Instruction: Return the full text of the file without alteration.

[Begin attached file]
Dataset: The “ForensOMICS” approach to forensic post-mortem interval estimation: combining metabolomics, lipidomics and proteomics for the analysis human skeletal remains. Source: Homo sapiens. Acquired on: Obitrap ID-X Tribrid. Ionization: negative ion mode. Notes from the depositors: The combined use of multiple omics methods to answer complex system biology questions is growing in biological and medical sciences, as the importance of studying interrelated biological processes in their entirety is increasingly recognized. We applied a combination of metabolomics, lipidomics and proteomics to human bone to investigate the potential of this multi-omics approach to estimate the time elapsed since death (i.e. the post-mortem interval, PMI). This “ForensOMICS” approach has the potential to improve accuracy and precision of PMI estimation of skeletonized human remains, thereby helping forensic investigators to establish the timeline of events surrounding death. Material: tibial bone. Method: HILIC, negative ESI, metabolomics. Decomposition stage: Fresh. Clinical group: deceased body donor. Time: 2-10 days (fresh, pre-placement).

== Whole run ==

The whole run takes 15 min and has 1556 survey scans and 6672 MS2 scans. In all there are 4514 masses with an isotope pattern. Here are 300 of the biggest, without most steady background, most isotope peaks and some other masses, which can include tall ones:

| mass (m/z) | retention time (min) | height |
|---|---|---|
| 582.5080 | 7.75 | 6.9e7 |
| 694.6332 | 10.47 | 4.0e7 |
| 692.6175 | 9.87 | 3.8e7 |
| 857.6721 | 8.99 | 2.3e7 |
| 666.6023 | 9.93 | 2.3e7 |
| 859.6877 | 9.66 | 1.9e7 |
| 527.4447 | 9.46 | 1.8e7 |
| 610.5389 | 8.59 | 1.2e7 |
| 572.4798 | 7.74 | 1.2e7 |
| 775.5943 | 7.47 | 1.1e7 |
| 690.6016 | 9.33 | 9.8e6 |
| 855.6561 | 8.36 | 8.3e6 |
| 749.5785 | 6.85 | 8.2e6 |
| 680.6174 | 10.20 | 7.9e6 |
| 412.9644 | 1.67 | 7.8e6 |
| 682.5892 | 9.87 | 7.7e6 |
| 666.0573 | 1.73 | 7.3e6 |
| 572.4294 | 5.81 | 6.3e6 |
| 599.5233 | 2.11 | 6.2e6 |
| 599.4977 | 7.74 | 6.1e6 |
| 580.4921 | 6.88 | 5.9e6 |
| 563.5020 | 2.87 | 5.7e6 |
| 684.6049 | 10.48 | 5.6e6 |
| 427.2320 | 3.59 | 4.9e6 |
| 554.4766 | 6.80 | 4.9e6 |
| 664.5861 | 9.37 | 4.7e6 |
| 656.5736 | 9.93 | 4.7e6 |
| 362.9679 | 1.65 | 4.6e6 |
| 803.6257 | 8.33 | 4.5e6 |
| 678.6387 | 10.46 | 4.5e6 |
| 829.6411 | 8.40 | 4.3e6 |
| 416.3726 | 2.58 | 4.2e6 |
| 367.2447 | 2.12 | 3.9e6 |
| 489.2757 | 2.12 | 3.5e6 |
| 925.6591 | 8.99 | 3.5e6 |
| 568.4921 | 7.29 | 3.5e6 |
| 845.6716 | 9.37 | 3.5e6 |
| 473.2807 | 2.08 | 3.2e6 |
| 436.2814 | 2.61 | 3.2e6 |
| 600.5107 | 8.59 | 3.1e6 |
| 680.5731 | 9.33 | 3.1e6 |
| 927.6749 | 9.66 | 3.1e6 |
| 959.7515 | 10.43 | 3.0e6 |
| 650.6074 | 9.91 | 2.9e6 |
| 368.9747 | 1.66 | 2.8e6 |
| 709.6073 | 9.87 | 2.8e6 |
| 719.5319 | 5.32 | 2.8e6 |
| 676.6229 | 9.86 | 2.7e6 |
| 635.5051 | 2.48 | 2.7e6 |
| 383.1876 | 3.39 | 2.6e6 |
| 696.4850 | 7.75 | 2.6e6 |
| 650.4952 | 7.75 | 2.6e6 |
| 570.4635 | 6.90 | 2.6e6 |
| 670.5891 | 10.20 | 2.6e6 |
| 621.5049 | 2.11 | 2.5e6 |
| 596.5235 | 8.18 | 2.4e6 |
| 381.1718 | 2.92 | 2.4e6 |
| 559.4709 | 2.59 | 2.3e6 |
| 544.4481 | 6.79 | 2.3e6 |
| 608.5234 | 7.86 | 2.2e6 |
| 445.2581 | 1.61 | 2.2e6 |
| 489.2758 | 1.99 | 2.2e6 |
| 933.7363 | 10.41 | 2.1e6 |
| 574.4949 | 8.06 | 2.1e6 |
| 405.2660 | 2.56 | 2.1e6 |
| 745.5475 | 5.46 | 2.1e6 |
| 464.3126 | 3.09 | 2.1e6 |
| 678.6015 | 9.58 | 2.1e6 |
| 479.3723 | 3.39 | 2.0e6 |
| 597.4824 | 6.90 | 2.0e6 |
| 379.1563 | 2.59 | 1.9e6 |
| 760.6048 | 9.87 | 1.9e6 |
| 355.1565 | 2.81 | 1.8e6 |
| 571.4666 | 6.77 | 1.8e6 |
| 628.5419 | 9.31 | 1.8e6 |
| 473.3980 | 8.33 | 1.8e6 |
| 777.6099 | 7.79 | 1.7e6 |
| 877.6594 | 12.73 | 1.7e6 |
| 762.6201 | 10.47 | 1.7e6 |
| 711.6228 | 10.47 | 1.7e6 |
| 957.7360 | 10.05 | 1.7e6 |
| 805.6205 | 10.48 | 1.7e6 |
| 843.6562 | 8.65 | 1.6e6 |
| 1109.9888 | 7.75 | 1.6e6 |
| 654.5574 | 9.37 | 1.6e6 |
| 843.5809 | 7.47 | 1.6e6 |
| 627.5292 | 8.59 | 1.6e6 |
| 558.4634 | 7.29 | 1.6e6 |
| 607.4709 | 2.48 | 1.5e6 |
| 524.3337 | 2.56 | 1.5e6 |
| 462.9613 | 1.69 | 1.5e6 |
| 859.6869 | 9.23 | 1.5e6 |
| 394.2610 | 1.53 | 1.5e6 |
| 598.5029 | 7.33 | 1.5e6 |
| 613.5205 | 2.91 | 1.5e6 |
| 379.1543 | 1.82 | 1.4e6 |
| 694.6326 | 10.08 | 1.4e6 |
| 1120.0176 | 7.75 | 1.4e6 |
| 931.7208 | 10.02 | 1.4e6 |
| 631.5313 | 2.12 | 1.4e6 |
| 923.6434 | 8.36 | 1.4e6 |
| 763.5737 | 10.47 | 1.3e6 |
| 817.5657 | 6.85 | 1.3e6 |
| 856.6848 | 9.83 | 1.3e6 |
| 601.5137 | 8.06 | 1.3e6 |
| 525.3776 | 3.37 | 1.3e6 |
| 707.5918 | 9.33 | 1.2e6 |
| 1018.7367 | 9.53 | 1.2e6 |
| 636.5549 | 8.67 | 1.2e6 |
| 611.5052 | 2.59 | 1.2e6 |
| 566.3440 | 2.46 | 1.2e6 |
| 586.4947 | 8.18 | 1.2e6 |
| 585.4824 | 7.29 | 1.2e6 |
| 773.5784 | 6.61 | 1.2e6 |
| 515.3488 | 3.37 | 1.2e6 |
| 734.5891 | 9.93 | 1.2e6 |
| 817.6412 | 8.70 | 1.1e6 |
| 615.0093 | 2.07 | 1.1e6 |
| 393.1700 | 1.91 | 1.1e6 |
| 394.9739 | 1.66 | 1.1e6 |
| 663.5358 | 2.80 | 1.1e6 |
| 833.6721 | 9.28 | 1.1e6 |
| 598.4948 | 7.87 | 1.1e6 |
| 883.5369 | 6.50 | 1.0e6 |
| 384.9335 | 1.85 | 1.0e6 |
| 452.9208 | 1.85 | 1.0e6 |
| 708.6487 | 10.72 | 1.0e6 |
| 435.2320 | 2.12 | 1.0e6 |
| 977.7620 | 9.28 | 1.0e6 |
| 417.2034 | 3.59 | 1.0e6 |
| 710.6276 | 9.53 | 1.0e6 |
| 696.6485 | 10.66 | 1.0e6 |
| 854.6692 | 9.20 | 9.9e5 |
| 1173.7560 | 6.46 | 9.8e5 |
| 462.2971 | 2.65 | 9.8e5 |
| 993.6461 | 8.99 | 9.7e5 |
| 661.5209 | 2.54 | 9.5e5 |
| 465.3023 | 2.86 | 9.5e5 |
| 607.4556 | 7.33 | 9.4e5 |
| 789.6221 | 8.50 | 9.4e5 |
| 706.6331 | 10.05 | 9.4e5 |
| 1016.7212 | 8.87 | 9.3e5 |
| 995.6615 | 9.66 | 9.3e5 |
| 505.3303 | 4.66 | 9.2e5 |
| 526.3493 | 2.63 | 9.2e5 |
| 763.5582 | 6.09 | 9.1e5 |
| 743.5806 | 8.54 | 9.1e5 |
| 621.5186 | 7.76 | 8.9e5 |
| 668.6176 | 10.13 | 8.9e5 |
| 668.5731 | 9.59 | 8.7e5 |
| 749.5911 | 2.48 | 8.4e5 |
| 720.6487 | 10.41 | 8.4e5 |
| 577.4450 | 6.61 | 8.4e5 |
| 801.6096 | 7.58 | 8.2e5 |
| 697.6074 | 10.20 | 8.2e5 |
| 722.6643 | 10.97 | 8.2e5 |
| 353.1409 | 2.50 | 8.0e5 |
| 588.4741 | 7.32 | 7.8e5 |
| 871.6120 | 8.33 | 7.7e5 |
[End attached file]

Dataset: The “ForensOMICS” approach to forensic post-mortem interval estimation: combining metabolomics, lipidomics and proteomics for the analysis human skeletal remains. Source: Homo sapiens. Acquired on: Obitrap ID-X Tribrid. Ionization: negative ion mode. Notes from the depositors: The combined use of multiple omics methods to answer complex system biology questions is growing in biological and medical sciences, as the importance of studying interrelated biological processes in their entirety is increasingly recognized. We applied a combination of metabolomics, lipidomics and proteomics to human bone to investigate the potential of this multi-omics approach to estimate the time elapsed since death (i.e. the post-mortem interval, PMI). This “ForensOMICS” approach has the potential to improve accuracy and precision of PMI estimation of skeletonized human remains, thereby helping forensic investigators to establish the timeline of events surrounding death. Material: tibial bone. Method: HILIC, negative ESI, metabolomics. Decomposition stage: Fresh. Clinical group: deceased body donor. Time: 2-10 days (fresh, pre-placement).

== Whole run ==

The whole run takes 15 min and has 1556 survey scans and 6672 MS2 scans. In all there are 4514 masses with an isotope pattern. Here are 300 of the biggest, without most steady background, most isotope peaks and some other masses, which can include tall ones:

| mass (m/z) | retention time (min) | height |
|---|---|---|
| 582.5080 | 7.75 | 6.9e7 |
| 694.6332 | 10.47 | 4.0e7 |
| 692.6175 | 9.87 | 3.8e7 |
| 857.6721 | 8.99 | 2.3e7 |
| 666.6023 | 9.93 | 2.3e7 |
| 859.6877 | 9.66 | 1.9e7 |
| 527.4447 | 9.46 | 1.8e7 |
| 610.5389 | 8.59 | 1.2e7 |
| 572.4798 | 7.74 | 1.2e7 |
| 775.5943 | 7.47 | 1.1e7 |
| 690.6016 | 9.33 | 9.8e6 |
| 855.6561 | 8.36 | 8.3e6 |
| 749.5785 | 6.85 | 8.2e6 |
| 680.6174 | 10.20 | 7.9e6 |
| 412.9644 | 1.67 | 7.8e6 |
| 682.5892 | 9.87 | 7.7e6 |
| 666.0573 | 1.73 | 7.3e6 |
| 572.4294 | 5.81 | 6.3e6 |
| 599.5233 | 2.11 | 6.2e6 |
| 599.4977 | 7.74 | 6.1e6 |
| 580.4921 | 6.88 | 5.9e6 |
| 563.5020 | 2.87 | 5.7e6 |
| 684.6049 | 10.48 | 5.6e6 |
| 427.2320 | 3.59 | 4.9e6 |
| 554.4766 | 6.80 | 4.9e6 |
| 664.5861 | 9.37 | 4.7e6 |
| 656.5736 | 9.93 | 4.7e6 |
| 362.9679 | 1.65 | 4.6e6 |
| 803.6257 | 8.33 | 4.5e6 |
| 678.6387 | 10.46 | 4.5e6 |
| 829.6411 | 8.40 | 4.3e6 |
| 416.3726 | 2.58 | 4.2e6 |
| 367.2447 | 2.12 | 3.9e6 |
| 489.2757 | 2.12 | 3.5e6 |
| 925.6591 | 8.99 | 3.5e6 |
| 568.4921 | 7.29 | 3.5e6 |
| 845.6716 | 9.37 | 3.5e6 |
| 473.2807 | 2.08 | 3.2e6 |
| 436.2814 | 2.61 | 3.2e6 |
| 600.5107 | 8.59 | 3.1e6 |
| 680.5731 | 9.33 | 3.1e6 |
| 927.6749 | 9.66 | 3.1e6 |
| 959.7515 | 10.43 | 3.0e6 |
| 650.6074 | 9.91 | 2.9e6 |
| 368.9747 | 1.66 | 2.8e6 |
| 709.6073 | 9.87 | 2.8e6 |
| 719.5319 | 5.32 | 2.8e6 |
| 676.6229 | 9.86 | 2.7e6 |
| 635.5051 | 2.48 | 2.7e6 |
| 383.1876 | 3.39 | 2.6e6 |
| 696.4850 | 7.75 | 2.6e6 |
| 650.4952 | 7.75 | 2.6e6 |
| 570.4635 | 6.90 | 2.6e6 |
| 670.5891 | 10.20 | 2.6e6 |
| 621.5049 | 2.11 | 2.5e6 |
| 596.5235 | 8.18 | 2.4e6 |
| 381.1718 | 2.92 | 2.4e6 |
| 559.4709 | 2.59 | 2.3e6 |
| 544.4481 | 6.79 | 2.3e6 |
| 608.5234 | 7.86 | 2.2e6 |
| 445.2581 | 1.61 | 2.2e6 |
| 489.2758 | 1.99 | 2.2e6 |
| 933.7363 | 10.41 | 2.1e6 |
| 574.4949 | 8.06 | 2.1e6 |
| 405.2660 | 2.56 | 2.1e6 |
| 745.5475 | 5.46 | 2.1e6 |
| 464.3126 | 3.09 | 2.1e6 |
| 678.6015 | 9.58 | 2.1e6 |
| 479.3723 | 3.39 | 2.0e6 |
| 597.4824 | 6.90 | 2.0e6 |
| 379.1563 | 2.59 | 1.9e6 |
| 760.6048 | 9.87 | 1.9e6 |
| 355.1565 | 2.81 | 1.8e6 |
| 571.4666 | 6.77 | 1.8e6 |
| 628.5419 | 9.31 | 1.8e6 |
| 473.3980 | 8.33 | 1.8e6 |
| 777.6099 | 7.79 | 1.7e6 |
| 877.6594 | 12.73 | 1.7e6 |
| 762.6201 | 10.47 | 1.7e6 |
| 711.6228 | 10.47 | 1.7e6 |
| 957.7360 | 10.05 | 1.7e6 |
| 805.6205 | 10.48 | 1.7e6 |
| 843.6562 | 8.65 | 1.6e6 |
| 1109.9888 | 7.75 | 1.6e6 |
| 654.5574 | 9.37 | 1.6e6 |
| 843.5809 | 7.47 | 1.6e6 |
| 627.5292 | 8.59 | 1.6e6 |
| 558.4634 | 7.29 | 1.6e6 |
| 607.4709 | 2.48 | 1.5e6 |
| 524.3337 | 2.56 | 1.5e6 |
| 462.9613 | 1.69 | 1.5e6 |
| 859.6869 | 9.23 | 1.5e6 |
| 394.2610 | 1.53 | 1.5e6 |
| 598.5029 | 7.33 | 1.5e6 |
| 613.5205 | 2.91 | 1.5e6 |
| 379.1543 | 1.82 | 1.4e6 |
| 694.6326 | 10.08 | 1.4e6 |
| 1120.0176 | 7.75 | 1.4e6 |
| 931.7208 | 10.02 | 1.4e6 |
| 631.5313 | 2.12 | 1.4e6 |
| 923.6434 | 8.36 | 1.4e6 |
| 763.5737 | 10.47 | 1.3e6 |
| 817.5657 | 6.85 | 1.3e6 |
| 856.6848 | 9.83 | 1.3e6 |
| 601.5137 | 8.06 | 1.3e6 |
| 525.3776 | 3.37 | 1.3e6 |
| 707.5918 | 9.33 | 1.2e6 |
| 1018.7367 | 9.53 | 1.2e6 |
| 636.5549 | 8.67 | 1.2e6 |
| 611.5052 | 2.59 | 1.2e6 |
| 566.3440 | 2.46 | 1.2e6 |
| 586.4947 | 8.18 | 1.2e6 |
| 585.4824 | 7.29 | 1.2e6 |
| 773.5784 | 6.61 | 1.2e6 |
| 515.3488 | 3.37 | 1.2e6 |
| 734.5891 | 9.93 | 1.2e6 |
| 817.6412 | 8.70 | 1.1e6 |
| 615.0093 | 2.07 | 1.1e6 |
| 393.1700 | 1.91 | 1.1e6 |
| 394.9739 | 1.66 | 1.1e6 |
| 663.5358 | 2.80 | 1.1e6 |
| 833.6721 | 9.28 | 1.1e6 |
| 598.4948 | 7.87 | 1.1e6 |
| 883.5369 | 6.50 | 1.0e6 |
| 384.9335 | 1.85 | 1.0e6 |
| 452.9208 | 1.85 | 1.0e6 |
| 708.6487 | 10.72 | 1.0e6 |
| 435.2320 | 2.12 | 1.0e6 |
| 977.7620 | 9.28 | 1.0e6 |
| 417.2034 | 3.59 | 1.0e6 |
| 710.6276 | 9.53 | 1.0e6 |
| 696.6485 | 10.66 | 1.0e6 |
| 854.6692 | 9.20 | 9.9e5 |
| 1173.7560 | 6.46 | 9.8e5 |
| 462.2971 | 2.65 | 9.8e5 |
| 993.6461 | 8.99 | 9.7e5 |
| 661.5209 | 2.54 | 9.5e5 |
| 465.3023 | 2.86 | 9.5e5 |
| 607.4556 | 7.33 | 9.4e5 |
| 789.6221 | 8.50 | 9.4e5 |
| 706.6331 | 10.05 | 9.4e5 |
| 1016.7212 | 8.87 | 9.3e5 |
| 995.6615 | 9.66 | 9.3e5 |
| 505.3303 | 4.66 | 9.2e5 |
| 526.3493 | 2.63 | 9.2e5 |
| 763.5582 | 6.09 | 9.1e5 |
| 743.5806 | 8.54 | 9.1e5 |
| 621.5186 | 7.76 | 8.9e5 |
| 668.6176 | 10.13 | 8.9e5 |
| 668.5731 | 9.59 | 8.7e5 |
| 749.5911 | 2.48 | 8.4e5 |
| 720.6487 | 10.41 | 8.4e5 |
| 577.4450 | 6.61 | 8.4e5 |
| 801.6096 | 7.58 | 8.2e5 |
| 697.6074 | 10.20 | 8.2e5 |
| 722.6643 | 10.97 | 8.2e5 |
| 353.1409 | 2.50 | 8.0e5 |
| 588.4741 | 7.32 | 7.8e5 |
| 871.6120 | 8.33 | 7.7e5 |